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As of the May 19th, 2017, release, Week 3-4 outlooks precipitation outlooks are experimental, whereas the temperature outlooks are operational. Both are issued Friday between 3pm & 4pm Eastern Time.
HOME> Outlook Maps> Week 3-4 Outlooks

Week 3-4 Outlooks
Valid: 26 Oct 2019 to 08 Nov 2019
Updated: 11 Oct 2019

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Temperature Probability


Week 3-4 Outlooks - Temperature Probability
Precipitation Probability
(Experimental)


Week 3-4 Outlooks - Precipitation Probability

Click HERE for information about how to read Week 3-4 outlook maps

Prognostic Discussion for Week 3-4 Temperature and Experimental Precipitation Outlooks
NWS Climate Prediction Center College Park MD
300PM EDT Fri Oct 11 2019

Week 3-4 Forecast Discussion Valid Sat Oct 26 2019-Fri Nov 08 2019

Forecast uncertainty is once again high this week as we attempt to forecast the evolution of the autumnal transition season. The MJO remains weak. The RMM index is still stuck in Phase 1 as the positive Indian Ocean Dipole (IOD) event projects onto the index, creating a stationary signal. There is also low equatorial wave activity; both Kelvin and equatorial Rossby wave signals are weak. Typhoon Hagibis in the northwestern Pacific is forecast to recurve during the next week, which could have significant implications on downstream predictability over the CONUS during Week-2 (and therefore Weeks 3 and 4). This potential source of forecast error, combined with a lack of subseasonal tropical forcing and divergent model solutions makes this a difficult forecast.

The CFS, ECMWF, and JMA are in poor agreement during both forecast weeks. The JMA's solution is most similar to the Week-2 forecast, implying a relatively persistent pattern whereas the CFS and ECMWF models forecast pattern shifts, albeit in slightly different ways.

The CFS favors ridging over the central CONUS during Weeks 3 and 4 resulting in above normal temperatures over the northwestern CONUS and northern Alaska, as well as below normal temperatures over the entire eastern CONUS. The ECMWF forecasts the strongest ridging to expand from the northwestern CONUS in Week-3 to the East Coast by Week-4. The ECMWF temperature forecast has a similar warm signal in the West, but its probabilities of below normal temperatures throughout the Mississippi River Valley are muted compared to those of the CFS. Furthermore, the ECMWF predicts slightly enhanced probabilities of above normal temperatures over the Eastern Seaboard. The JMA, on the other hand, forecasts anomalous troughing over the western CONUS and anomalous ridging over the eastern CONUS during the entire period, leading to above normal temperatures over Alaska and the southeastern CONUS and below normal temperatures over the northwestern CONUS.

Model agreement about the precipitation forecast is similar to the temperature forecast. The CFS and ECMWF favor below normal precipitation over many portions of the CONUS, including the northwest. The JMA persists the above normal precipitation signal throughout the Mississippi Valley from Week-2 into Weeks 3 and 4.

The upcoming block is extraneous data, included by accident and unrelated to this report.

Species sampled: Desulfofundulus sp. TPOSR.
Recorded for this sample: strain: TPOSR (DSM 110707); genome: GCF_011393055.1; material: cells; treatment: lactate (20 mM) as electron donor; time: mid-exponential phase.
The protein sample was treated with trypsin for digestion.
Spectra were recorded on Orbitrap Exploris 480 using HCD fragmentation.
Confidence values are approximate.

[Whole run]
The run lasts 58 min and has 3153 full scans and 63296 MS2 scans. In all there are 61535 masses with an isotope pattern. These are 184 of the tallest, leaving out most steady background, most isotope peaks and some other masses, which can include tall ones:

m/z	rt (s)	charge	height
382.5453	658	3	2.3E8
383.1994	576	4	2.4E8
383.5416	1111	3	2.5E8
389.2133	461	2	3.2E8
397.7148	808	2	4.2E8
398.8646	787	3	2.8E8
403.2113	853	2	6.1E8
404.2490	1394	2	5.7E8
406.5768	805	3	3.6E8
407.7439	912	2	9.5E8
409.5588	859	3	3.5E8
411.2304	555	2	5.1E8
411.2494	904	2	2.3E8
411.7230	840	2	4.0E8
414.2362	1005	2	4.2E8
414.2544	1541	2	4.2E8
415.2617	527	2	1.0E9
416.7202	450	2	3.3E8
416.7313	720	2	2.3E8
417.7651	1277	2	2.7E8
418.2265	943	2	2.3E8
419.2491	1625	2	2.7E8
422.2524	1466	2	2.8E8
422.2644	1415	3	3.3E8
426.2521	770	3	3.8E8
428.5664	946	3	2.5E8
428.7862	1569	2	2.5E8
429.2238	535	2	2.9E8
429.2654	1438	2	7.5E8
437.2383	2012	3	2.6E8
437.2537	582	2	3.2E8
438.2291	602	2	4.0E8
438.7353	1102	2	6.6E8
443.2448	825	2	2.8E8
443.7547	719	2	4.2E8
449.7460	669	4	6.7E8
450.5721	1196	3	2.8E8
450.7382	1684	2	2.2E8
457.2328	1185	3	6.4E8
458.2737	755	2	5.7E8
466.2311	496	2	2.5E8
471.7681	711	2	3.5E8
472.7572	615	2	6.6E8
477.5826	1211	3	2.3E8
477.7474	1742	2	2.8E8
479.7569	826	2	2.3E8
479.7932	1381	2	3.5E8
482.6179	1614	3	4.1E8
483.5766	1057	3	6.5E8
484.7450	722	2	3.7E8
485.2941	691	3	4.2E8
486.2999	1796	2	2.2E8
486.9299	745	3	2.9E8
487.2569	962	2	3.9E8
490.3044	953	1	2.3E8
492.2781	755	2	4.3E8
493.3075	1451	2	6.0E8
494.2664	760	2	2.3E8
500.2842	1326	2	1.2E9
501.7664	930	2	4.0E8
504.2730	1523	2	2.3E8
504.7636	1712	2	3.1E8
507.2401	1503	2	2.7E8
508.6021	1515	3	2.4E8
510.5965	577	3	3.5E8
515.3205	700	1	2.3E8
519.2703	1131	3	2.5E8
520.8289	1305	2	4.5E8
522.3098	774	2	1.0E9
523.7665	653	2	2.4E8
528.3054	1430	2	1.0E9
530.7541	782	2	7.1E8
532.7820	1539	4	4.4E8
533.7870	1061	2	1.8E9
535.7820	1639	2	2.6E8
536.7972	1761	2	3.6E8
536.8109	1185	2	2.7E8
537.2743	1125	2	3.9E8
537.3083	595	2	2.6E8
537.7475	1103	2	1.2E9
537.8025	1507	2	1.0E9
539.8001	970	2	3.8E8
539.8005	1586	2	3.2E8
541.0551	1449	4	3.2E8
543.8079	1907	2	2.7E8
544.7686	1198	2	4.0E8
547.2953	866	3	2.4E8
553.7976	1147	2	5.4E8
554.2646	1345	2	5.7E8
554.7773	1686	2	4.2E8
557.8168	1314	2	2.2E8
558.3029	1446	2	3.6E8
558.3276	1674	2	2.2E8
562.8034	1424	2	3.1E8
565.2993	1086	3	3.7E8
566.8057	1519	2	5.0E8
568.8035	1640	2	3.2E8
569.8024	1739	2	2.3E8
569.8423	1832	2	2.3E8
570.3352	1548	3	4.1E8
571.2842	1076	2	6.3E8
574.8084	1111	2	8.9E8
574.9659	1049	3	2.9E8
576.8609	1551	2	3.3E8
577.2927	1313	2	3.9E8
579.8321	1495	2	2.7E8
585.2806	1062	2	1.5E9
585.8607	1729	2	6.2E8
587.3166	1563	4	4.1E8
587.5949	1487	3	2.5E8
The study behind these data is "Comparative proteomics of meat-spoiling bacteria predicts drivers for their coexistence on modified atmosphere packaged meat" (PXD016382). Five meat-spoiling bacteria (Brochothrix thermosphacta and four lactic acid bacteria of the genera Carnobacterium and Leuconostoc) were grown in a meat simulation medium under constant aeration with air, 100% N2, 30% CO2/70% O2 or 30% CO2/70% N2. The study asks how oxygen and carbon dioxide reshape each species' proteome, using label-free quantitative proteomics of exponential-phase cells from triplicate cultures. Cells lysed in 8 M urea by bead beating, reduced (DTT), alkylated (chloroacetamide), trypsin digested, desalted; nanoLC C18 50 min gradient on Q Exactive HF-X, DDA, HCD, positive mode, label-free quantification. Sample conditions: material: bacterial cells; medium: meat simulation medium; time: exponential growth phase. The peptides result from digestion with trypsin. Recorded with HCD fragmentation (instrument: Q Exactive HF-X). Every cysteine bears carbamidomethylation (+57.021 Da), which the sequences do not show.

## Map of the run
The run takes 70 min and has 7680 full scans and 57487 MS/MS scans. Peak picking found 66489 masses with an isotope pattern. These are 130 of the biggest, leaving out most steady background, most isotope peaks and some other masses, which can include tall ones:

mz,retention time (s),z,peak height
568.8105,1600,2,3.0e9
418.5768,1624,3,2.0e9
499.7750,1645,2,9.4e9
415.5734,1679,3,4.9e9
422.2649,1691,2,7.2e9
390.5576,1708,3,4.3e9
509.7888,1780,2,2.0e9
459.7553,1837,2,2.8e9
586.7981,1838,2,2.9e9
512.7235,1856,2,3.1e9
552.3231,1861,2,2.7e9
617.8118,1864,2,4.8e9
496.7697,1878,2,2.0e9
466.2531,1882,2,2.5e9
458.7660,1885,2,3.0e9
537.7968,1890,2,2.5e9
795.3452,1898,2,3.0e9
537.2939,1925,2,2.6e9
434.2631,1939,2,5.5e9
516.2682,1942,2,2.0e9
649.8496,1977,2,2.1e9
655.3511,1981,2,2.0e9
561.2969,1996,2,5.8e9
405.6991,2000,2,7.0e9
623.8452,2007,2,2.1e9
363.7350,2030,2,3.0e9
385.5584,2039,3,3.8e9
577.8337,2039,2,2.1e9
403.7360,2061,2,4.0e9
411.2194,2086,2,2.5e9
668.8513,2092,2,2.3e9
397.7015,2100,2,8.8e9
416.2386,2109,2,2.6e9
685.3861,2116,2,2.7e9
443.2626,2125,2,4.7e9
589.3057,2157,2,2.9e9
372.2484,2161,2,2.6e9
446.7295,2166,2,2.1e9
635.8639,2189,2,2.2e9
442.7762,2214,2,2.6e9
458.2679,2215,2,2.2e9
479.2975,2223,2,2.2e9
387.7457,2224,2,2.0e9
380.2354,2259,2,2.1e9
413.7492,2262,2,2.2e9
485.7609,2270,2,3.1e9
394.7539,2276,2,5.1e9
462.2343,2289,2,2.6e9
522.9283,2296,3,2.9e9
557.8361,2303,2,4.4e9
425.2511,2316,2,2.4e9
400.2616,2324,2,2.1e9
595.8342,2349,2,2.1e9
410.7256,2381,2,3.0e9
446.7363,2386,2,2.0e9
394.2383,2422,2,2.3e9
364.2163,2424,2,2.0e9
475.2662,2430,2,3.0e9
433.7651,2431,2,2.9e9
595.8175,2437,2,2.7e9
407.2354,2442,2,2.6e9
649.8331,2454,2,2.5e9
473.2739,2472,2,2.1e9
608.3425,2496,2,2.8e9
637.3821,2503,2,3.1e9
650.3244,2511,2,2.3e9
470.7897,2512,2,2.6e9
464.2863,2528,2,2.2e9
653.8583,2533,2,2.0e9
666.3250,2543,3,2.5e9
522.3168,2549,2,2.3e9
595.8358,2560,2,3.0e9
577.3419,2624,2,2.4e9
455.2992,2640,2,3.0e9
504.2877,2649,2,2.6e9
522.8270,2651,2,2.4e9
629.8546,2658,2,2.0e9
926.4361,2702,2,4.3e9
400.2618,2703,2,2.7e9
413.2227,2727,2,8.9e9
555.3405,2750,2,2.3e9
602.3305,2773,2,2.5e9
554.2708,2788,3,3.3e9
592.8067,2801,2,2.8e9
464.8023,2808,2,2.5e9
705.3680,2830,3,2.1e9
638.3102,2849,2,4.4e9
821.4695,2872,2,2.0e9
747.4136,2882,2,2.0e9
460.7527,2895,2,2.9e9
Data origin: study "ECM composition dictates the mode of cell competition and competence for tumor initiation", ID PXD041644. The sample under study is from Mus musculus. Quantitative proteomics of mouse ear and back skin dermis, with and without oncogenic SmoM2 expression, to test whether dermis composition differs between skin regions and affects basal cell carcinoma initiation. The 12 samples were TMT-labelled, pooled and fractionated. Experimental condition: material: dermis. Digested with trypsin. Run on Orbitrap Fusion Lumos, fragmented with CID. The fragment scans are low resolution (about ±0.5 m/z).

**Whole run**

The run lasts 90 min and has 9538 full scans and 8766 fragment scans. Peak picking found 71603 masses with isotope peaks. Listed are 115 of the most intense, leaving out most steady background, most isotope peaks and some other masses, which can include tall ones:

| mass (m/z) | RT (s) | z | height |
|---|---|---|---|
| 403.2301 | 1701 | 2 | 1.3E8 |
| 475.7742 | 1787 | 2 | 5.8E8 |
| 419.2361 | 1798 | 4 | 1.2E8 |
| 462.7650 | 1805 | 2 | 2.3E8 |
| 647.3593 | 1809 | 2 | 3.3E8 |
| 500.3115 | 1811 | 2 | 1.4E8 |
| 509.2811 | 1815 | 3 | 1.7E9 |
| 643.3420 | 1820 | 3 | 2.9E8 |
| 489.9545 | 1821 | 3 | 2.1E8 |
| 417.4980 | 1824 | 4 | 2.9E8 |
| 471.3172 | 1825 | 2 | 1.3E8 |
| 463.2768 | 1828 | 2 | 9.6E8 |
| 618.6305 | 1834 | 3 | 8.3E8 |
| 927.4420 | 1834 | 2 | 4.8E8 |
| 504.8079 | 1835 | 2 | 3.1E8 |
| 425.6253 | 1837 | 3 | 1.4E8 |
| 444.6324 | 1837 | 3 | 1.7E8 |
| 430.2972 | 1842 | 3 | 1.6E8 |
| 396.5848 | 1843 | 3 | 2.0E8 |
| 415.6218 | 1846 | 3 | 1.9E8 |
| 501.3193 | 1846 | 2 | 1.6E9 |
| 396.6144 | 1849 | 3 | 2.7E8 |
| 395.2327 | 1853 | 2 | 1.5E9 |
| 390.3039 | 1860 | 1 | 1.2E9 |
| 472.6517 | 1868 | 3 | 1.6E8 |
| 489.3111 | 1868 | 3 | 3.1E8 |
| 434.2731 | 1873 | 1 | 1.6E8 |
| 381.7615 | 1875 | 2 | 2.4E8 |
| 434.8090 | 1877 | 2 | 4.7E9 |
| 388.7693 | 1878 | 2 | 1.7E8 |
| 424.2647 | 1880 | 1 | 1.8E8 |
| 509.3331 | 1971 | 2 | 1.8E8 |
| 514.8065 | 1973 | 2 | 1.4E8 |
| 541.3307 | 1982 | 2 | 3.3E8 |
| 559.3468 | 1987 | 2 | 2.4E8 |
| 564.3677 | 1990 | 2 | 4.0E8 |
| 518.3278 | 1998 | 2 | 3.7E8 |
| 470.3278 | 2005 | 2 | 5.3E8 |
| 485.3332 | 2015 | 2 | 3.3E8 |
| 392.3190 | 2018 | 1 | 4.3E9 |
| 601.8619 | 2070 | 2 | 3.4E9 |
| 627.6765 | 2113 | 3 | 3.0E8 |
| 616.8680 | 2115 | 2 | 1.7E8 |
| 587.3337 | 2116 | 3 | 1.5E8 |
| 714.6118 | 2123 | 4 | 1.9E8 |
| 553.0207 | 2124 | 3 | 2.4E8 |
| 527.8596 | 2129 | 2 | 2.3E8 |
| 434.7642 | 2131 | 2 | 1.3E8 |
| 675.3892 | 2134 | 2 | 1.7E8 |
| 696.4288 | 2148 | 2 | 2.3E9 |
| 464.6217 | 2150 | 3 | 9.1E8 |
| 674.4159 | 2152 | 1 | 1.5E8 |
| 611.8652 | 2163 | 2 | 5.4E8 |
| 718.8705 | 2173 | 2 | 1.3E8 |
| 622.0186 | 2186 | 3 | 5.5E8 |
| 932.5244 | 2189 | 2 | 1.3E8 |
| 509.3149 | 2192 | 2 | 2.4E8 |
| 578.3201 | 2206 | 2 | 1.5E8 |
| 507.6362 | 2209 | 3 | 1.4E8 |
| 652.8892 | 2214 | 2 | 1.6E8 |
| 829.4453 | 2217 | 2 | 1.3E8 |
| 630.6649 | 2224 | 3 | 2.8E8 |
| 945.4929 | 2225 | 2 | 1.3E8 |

Our final forecast is most similar to a blend of the CFS and ECMWF, leaning towards the ECMWF when appropriate. This forecast suggests that a major pattern transition is likely during Weeks 3-4, which is not uncommon during late October and early November. The SubX suite of models also behaves similar to this blend, on average. We forecast above normal temperatures over most of Alaska and the western two-thirds of the CONUS during the Week 3-4 period. We also forecast about a 55-60% chance of below normal temperatures over much of the Mississippi Valley. Our forecast also features a 55-60% chance of above normal rainfall over much of eastern Alaska, with the highest probabilities of 60-65% over the Panhandle. We also forecast below normal precipitation over the Pacific Northwest and throughout the central of the CONUS from the Plains to the Appalachians.

Observed sea surface temperatures remain 2 to 3 degrees C above normal surrounding Hawaii, supporting above normal temperatures during the Weeks 3-4 period. Guidance from most models suggests slightly above normal precipitation favored across the islands.







Temperature Precipitation
FCST FCST
Hilo A90 A60
Kahului A90 A60
Honolulu A90 A60
Lihue A90 A60


Forecaster: Kyle MacRitchie

The next week 3-4 outlook will be issued on Friday, Oct 18, 2019

These outlooks are based on departures from the 1981-2010 base period

These are two category outlooks and differ from official current three category outlooks currently used for the monthly and seasonal forecasts.



The shading on the temperature map depicts the most favored category, either above-normal (A) or below-normal (B) with the solid lines giving the probability ( >50%) of this more likely category (above or below).

The shading on the precipitation map depicts the most favored category, either above-median (A) or below-median (B) with the solid lines giving the probability ( >50%) of this more likely category (above or below).

In areas where the likelihoods of 2-week mean temperatures and accumulated precipitation amounts are similar to climatological probabilities, equal chances (EC) is indicated.



As of May 19, 2017, the temperature outlook is operational, while the precipitation outlook is still experimental



An ASCII (w/ HTML markup tags) text version of the written forecast is available.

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